What that website is doing is basically Cognitive Behavioral Therapy. Did you know that comes from Buddhism? Many CBT authorities will readily admit that Buddhism is the original inspiration for CBT - I wish they all would admit it.

CBT is more effective if more of Buddhism is incorporated. For instance, the recognition that stress and anxiety are part of life and that these elements can drive one into intoxication. Also, meditation is very helpful for relieving stress and anxiety, so there is less temptation to re-indulge. Simply knowing how the mind tricks you is only half the battle. The other half is tricking the mind/brain in a kind of counter-offensive. With meditation, the brain is massaged and calmed down, fooling it into thinking everything is OK, when in fact it may not be. You may be under economic assault or psychological assault or emotional assault. Remaining calm in battle is the Buddhist way. (Did you ever see the old television serial "King Fu"? Quai Chang Caine was always calm) It's just more effective.

I do like the emphasis on "stupid" at that website. That's very Buddhist.

Good Luck - don't hesitate to try meditation for the benefit it may give you.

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Postby bennito » Fri Sep 01, 2006 10:57 pm

Thank you so much for sharing this information. I have just accessed the link and t makes complete sense.

I am been chained to my Beast for 15 years, duped into this relationship as my mid brain seeks its pleasure/ survival. It has a strong voice and is very persuasive... just have one big joint this morning and your day will be a new and fascinating, food, images etc.

It's calling right now after 24 hours away from it. But I recognise it starting to stir but it is incapable of anything without me !! Jeez, I only just finished the article and I feel I am in the right mindset.

By the way I nearly drove a round trip of 80 kms to score last night !!! I have just lost a great job, have been going crazy ( a little ) and have been a bastard to my girlfriend.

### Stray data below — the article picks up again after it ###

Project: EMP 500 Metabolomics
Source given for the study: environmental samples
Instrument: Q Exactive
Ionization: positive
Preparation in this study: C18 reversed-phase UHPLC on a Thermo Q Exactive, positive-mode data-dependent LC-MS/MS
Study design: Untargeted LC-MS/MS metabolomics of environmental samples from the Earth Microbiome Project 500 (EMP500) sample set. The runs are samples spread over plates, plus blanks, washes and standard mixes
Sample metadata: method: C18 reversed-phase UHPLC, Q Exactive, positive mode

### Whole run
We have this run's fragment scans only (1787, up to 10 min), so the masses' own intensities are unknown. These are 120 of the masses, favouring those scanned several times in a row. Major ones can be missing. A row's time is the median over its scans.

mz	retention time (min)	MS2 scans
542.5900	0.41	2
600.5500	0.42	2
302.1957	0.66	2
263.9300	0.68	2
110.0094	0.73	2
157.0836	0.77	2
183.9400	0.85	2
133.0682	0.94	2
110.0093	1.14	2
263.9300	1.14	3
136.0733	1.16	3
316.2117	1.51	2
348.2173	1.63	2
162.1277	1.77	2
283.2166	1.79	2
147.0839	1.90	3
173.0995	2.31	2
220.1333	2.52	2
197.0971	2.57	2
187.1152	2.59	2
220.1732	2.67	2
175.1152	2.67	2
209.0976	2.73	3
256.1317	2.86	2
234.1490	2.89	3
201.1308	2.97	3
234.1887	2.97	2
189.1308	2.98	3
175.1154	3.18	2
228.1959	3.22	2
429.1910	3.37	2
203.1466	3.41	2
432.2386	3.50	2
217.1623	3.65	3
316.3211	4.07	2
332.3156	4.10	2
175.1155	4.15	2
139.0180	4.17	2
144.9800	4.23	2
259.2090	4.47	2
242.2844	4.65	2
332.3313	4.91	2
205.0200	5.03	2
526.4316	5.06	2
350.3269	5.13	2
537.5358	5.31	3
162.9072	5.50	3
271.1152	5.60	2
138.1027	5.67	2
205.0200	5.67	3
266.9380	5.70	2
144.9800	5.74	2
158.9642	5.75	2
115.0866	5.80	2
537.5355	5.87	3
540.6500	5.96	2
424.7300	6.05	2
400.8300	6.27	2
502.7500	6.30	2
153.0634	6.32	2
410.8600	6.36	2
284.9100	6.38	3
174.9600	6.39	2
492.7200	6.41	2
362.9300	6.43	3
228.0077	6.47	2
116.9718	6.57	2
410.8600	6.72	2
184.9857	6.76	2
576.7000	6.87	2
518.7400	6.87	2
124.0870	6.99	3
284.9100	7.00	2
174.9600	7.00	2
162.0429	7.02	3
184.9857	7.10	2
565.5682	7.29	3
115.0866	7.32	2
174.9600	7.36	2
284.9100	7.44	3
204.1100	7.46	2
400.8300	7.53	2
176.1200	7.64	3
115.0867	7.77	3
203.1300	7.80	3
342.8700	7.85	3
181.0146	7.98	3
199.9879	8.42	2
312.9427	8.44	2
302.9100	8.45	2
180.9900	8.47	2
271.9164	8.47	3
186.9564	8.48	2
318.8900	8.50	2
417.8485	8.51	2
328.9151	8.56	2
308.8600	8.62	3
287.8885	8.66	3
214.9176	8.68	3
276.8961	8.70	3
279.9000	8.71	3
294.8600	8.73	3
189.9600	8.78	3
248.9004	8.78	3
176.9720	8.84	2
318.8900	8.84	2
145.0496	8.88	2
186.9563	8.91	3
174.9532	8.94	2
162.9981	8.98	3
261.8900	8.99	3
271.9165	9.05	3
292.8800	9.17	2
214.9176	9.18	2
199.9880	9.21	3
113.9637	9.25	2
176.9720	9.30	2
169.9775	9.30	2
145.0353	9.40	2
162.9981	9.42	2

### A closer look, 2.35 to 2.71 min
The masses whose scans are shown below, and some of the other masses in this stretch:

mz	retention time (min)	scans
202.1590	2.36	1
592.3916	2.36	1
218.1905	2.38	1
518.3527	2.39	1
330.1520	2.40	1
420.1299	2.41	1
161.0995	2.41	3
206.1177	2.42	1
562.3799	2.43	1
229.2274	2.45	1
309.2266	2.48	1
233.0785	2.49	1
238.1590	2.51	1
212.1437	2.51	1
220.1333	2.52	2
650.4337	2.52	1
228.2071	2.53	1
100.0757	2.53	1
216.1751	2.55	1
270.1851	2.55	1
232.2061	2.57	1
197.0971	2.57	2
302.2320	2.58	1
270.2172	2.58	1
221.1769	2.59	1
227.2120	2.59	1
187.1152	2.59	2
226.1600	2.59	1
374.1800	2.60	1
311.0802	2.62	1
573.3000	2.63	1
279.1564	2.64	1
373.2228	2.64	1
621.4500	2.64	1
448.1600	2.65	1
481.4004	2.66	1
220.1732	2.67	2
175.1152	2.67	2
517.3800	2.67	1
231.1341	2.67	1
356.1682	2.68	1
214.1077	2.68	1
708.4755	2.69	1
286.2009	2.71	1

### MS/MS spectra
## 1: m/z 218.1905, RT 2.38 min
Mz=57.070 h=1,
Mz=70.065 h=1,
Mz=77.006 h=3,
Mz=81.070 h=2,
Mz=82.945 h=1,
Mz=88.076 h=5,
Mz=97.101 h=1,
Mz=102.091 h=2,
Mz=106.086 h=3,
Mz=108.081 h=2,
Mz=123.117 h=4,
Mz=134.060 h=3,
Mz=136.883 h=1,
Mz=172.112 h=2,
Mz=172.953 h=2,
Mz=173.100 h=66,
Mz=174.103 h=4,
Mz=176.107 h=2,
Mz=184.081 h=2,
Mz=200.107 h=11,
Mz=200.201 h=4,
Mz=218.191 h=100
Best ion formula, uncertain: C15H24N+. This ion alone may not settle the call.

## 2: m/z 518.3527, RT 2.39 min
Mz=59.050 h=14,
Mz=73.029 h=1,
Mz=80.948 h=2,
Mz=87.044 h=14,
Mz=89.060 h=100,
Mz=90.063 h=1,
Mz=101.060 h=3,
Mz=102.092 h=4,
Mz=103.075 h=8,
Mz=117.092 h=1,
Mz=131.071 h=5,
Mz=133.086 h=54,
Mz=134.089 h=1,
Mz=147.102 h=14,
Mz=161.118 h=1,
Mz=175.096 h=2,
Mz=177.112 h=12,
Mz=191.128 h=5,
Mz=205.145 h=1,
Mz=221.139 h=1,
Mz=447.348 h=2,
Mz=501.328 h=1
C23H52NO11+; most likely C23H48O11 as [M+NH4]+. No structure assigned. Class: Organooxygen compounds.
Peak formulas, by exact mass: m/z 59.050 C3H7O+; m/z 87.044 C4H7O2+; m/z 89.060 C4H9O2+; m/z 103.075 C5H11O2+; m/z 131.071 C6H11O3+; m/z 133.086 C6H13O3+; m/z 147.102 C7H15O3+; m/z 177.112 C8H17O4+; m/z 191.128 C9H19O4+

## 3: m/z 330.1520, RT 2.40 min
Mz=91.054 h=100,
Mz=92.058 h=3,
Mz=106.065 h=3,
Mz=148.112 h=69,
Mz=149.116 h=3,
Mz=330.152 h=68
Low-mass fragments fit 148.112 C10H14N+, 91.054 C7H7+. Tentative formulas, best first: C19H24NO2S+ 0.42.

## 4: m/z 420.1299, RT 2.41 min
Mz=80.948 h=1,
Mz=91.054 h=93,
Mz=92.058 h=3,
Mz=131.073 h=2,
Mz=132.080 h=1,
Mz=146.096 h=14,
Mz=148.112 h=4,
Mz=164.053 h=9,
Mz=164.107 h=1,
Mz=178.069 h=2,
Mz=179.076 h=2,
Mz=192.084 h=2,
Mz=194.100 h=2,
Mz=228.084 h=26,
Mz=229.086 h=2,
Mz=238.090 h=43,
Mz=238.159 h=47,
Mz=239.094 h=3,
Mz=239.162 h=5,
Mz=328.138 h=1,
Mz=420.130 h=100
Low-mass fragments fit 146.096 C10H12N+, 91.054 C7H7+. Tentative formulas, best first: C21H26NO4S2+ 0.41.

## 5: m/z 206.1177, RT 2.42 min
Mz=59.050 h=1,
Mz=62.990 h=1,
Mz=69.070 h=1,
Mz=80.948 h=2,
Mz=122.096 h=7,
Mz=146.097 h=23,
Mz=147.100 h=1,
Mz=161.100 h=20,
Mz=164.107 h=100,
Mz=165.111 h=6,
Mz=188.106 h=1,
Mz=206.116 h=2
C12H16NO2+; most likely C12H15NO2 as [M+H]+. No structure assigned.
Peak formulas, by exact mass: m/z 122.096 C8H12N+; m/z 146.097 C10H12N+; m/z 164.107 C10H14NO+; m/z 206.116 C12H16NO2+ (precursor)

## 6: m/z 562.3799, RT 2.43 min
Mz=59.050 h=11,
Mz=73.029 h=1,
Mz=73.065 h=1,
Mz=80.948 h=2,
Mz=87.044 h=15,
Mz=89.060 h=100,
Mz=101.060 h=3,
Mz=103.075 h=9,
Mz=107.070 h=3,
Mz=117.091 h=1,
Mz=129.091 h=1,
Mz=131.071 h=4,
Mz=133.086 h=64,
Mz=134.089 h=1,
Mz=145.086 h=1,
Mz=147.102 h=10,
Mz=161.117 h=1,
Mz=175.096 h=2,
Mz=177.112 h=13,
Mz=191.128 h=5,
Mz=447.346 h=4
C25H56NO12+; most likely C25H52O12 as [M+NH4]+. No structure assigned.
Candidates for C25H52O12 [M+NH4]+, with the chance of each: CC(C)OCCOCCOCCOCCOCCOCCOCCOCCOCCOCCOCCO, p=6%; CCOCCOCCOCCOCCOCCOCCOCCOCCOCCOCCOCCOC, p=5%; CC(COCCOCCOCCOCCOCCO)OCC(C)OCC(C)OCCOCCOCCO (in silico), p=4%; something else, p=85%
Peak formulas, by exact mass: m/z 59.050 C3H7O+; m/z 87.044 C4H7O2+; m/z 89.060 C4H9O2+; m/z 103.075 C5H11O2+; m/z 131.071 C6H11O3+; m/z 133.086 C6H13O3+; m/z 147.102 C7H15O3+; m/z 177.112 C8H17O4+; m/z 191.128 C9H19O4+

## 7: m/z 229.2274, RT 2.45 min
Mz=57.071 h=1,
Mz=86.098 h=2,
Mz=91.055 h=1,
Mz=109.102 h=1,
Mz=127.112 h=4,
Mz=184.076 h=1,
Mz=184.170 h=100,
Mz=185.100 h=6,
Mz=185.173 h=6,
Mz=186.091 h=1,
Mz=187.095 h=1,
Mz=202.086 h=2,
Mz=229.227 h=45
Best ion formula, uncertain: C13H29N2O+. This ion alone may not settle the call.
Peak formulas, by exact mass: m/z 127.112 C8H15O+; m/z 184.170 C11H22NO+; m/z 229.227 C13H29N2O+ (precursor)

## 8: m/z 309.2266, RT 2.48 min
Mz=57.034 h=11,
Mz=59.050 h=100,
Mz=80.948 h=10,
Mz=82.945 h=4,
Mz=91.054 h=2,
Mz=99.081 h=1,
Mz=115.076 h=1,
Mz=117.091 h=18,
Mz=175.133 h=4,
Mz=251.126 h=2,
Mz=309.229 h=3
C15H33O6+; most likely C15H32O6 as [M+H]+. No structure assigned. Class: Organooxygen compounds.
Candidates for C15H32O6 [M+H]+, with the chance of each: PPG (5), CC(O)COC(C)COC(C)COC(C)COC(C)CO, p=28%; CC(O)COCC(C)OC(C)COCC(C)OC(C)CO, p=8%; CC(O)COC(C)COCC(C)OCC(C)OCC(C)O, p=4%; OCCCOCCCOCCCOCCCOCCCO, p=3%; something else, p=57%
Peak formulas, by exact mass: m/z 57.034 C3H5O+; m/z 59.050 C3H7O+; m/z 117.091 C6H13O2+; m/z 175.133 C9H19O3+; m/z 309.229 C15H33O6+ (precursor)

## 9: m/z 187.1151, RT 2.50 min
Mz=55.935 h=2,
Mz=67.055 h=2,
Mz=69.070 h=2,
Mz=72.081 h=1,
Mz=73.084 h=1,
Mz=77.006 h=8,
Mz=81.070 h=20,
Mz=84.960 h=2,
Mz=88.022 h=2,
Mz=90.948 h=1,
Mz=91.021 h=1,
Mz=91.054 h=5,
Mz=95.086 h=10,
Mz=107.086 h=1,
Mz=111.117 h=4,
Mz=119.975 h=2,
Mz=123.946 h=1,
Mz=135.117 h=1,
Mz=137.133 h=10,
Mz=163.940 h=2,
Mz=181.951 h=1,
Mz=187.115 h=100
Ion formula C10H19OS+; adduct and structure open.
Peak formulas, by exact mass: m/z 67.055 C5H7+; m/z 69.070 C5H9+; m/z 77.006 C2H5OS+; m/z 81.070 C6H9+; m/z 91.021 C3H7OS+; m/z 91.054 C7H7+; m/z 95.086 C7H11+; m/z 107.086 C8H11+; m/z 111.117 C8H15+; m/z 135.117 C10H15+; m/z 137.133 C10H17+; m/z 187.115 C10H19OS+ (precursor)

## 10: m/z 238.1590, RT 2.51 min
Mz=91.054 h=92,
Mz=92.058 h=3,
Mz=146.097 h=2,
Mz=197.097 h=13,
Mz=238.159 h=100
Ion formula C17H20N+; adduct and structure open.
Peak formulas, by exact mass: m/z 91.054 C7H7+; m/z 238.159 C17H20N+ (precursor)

This is a great gesture by you to assist the many people around the world who are addicted to weed. Once again...THANK YOU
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Postby movinon » Fri Sep 01, 2006 11:59 pm

Chaipau - No I wasn't aware that's where CBT comes from nor that this was CBT. The reason I've never done any CBT is I was a 'functioning user' and am extremely busy - just couldn't justify going to a CBT class/meeting as too much work to do. I've always been curious about buddhism and meditation. Thanks, will give it a try. Everyone is different but for me I think my depression was from the weed. I sure don't recall being depressed before I began using. For me, I was unhappy with myself for being a pothead that caused the self loathing that caused the depression. I feel as if the chains have been broken and feel much better. It's still early as I want to be abstinent the rest of my meaningful life, and I certainly will give the meditation a try.

Bennito - Maybe you're like me. I had tried to quit many many times for years and this was the first thing that ever made sense to me. I've found journal entries from almost a decade ago professing my desires to quit. These desires were always while I was high and not really enjoying it, but then the next morning, the beast was there and I'd go right back to it. I've done stupid stuff to score too, that jeopordized my whole future. And I've also taken my girlfriend for granted by being a lazy pothead. No more man - it's not too late. I'm finally motivated to take life on again instead of having to conceal my personality in order to hide the fact that I was a massive pothead. God it feels good. I just hope it's not too late for my lungs to regenerate.

All the best to everyone who's given in too many times to "the beast". Slay that beatch.